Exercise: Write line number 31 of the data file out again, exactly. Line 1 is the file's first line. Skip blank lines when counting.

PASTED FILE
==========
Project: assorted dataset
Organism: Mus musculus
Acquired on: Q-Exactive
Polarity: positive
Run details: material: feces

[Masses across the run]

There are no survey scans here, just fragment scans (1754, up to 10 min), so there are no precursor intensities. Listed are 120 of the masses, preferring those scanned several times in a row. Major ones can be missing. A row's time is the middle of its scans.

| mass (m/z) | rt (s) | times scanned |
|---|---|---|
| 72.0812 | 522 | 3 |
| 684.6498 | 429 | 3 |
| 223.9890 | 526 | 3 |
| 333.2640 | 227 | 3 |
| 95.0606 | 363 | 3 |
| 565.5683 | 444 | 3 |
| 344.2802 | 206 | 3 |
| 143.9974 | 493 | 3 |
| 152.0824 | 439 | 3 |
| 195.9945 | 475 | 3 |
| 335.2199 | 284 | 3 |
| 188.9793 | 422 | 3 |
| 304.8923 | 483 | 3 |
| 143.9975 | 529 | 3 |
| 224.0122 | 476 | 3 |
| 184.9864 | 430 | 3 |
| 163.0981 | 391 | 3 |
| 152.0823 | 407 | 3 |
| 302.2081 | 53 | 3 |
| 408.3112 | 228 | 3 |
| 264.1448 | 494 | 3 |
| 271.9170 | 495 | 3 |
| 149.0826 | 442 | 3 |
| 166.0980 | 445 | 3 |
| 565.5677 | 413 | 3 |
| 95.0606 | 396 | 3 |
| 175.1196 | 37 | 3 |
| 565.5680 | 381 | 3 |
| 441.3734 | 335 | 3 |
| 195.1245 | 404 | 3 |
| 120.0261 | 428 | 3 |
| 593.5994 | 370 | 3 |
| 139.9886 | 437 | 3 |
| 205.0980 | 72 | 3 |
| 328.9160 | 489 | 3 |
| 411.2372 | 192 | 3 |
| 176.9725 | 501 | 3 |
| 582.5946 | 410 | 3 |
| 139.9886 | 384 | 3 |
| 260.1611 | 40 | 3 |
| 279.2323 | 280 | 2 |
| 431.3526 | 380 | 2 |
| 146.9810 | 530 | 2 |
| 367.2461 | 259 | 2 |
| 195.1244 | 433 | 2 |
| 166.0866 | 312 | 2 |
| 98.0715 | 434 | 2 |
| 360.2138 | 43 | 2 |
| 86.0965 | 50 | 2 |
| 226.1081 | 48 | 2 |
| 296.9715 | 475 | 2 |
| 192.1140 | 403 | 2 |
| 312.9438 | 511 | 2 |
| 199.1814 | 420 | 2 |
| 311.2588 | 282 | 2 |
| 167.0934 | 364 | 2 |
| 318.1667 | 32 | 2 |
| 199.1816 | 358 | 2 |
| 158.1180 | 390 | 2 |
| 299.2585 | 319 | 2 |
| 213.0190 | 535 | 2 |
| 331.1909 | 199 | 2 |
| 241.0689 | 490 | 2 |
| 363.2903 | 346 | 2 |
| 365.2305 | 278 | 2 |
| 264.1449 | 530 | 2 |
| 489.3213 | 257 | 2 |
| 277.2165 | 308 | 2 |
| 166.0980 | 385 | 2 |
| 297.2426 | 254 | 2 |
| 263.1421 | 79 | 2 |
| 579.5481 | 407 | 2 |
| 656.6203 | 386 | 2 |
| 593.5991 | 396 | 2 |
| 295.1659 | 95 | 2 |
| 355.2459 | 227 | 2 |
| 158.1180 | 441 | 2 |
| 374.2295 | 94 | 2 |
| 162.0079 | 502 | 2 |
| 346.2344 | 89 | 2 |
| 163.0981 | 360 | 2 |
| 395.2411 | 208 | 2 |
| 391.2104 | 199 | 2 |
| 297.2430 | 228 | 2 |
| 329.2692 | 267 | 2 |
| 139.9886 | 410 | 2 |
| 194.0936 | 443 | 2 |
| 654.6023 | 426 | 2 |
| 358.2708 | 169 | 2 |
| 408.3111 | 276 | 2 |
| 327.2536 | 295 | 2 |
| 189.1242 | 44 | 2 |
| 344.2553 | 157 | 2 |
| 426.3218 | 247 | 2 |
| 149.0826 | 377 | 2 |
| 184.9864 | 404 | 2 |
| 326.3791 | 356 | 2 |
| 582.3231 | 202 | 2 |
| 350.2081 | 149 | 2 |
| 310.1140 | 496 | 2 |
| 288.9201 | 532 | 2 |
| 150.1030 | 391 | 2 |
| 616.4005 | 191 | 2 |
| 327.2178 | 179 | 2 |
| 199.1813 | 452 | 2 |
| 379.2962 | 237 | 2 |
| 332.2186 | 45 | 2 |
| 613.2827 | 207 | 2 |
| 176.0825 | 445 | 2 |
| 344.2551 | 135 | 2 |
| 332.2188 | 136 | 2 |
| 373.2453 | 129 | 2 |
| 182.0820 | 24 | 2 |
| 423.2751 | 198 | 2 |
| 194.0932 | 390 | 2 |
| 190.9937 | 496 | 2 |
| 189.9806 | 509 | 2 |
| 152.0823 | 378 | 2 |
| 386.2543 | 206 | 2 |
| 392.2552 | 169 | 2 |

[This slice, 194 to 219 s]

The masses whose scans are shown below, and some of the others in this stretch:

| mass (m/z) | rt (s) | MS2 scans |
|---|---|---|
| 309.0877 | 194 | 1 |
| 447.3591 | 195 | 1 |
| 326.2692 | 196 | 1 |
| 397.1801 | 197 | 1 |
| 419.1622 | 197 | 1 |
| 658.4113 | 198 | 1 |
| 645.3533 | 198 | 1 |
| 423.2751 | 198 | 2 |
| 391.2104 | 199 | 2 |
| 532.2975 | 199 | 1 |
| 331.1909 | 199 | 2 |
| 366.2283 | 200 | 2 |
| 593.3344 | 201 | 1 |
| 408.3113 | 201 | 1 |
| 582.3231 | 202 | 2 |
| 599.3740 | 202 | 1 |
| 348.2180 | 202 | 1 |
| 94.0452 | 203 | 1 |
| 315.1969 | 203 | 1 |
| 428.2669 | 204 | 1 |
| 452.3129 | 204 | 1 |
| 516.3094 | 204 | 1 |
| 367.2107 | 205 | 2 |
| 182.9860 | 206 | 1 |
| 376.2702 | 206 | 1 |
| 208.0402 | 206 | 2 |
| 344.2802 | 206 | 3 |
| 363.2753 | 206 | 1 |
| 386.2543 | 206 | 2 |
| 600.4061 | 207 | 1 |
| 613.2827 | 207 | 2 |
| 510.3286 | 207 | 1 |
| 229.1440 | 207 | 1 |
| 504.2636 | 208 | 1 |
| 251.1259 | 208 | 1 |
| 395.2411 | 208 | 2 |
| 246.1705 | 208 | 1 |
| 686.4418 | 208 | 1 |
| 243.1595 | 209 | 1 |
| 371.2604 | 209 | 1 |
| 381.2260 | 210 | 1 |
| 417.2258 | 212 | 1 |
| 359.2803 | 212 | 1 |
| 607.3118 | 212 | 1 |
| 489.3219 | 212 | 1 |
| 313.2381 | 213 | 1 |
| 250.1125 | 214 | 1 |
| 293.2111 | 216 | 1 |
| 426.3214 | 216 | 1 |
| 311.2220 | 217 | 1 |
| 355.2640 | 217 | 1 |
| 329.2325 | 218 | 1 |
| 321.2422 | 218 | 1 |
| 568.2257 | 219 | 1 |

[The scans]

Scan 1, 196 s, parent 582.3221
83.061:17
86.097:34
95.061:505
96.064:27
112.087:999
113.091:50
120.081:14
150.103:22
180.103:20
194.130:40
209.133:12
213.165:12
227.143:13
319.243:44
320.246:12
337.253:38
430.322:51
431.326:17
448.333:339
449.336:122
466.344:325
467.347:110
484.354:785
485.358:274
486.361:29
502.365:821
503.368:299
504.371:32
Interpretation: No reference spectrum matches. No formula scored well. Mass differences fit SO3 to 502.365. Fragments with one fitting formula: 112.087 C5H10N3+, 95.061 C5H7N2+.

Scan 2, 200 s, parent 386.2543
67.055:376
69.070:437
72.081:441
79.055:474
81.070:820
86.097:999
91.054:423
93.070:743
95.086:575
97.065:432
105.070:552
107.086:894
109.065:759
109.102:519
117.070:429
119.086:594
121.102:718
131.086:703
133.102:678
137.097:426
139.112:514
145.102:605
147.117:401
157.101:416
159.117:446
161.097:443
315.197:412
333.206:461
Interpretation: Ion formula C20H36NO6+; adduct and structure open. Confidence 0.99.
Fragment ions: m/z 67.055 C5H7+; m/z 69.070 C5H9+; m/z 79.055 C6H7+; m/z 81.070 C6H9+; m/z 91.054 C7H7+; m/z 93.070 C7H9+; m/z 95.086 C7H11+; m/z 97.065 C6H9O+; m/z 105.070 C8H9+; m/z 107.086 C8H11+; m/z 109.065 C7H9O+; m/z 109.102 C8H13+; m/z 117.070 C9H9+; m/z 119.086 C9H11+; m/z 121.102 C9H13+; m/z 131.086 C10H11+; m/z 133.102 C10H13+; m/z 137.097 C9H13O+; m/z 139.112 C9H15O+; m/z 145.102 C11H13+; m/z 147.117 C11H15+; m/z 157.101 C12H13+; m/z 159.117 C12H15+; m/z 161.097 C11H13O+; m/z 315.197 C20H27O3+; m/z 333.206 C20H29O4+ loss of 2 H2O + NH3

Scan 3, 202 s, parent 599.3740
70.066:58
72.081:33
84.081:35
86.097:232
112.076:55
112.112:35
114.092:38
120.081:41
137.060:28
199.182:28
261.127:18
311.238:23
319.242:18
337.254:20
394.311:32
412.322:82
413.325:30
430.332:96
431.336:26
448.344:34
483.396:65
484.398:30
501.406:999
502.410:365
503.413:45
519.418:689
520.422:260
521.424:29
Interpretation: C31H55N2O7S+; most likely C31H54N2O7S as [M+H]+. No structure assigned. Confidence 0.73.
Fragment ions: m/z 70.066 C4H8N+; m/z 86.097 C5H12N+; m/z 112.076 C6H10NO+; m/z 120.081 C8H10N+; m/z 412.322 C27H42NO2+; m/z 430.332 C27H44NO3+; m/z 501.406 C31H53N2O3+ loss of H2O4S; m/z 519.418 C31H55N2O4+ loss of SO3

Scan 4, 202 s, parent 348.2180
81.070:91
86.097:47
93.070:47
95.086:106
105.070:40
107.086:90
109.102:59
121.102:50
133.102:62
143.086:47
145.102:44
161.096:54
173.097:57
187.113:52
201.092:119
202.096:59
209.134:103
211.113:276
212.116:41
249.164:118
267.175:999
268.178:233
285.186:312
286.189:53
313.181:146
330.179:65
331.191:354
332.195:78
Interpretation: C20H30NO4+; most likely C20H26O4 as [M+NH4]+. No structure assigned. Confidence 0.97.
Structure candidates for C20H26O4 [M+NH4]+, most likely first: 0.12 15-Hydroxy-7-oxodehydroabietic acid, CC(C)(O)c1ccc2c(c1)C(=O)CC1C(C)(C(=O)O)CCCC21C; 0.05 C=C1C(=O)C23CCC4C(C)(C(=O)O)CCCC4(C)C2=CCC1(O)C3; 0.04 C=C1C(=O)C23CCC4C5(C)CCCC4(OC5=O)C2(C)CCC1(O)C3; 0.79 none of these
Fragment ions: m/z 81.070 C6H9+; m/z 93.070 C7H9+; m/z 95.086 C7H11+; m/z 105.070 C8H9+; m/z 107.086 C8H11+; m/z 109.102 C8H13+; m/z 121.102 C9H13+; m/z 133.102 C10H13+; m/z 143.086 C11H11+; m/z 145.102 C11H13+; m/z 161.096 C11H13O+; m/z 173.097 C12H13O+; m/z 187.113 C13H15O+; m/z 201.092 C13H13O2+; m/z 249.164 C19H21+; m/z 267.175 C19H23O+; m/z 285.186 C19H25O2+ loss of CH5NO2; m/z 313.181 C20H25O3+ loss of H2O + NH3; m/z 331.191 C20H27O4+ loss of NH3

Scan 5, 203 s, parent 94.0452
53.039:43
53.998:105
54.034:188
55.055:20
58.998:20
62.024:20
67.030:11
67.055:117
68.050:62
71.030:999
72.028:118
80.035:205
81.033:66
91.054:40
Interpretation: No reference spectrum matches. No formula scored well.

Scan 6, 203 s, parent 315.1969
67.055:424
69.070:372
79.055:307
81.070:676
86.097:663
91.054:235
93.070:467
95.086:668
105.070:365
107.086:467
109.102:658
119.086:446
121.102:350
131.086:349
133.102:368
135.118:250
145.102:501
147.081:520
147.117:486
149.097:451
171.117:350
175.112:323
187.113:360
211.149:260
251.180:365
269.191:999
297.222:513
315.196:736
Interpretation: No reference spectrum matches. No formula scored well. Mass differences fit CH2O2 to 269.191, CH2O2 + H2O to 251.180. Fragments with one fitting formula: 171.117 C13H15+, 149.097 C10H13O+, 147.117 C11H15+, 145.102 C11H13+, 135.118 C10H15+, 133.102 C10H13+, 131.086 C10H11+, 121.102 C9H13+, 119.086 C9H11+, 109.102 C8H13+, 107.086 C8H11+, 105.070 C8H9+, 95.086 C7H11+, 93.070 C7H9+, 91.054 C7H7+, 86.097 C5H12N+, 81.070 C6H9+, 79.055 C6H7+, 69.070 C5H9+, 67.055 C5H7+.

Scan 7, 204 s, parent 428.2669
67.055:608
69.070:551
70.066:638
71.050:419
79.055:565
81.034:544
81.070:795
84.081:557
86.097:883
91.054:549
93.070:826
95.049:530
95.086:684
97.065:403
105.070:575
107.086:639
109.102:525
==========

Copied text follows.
| 271.9170 | 495 | 3 |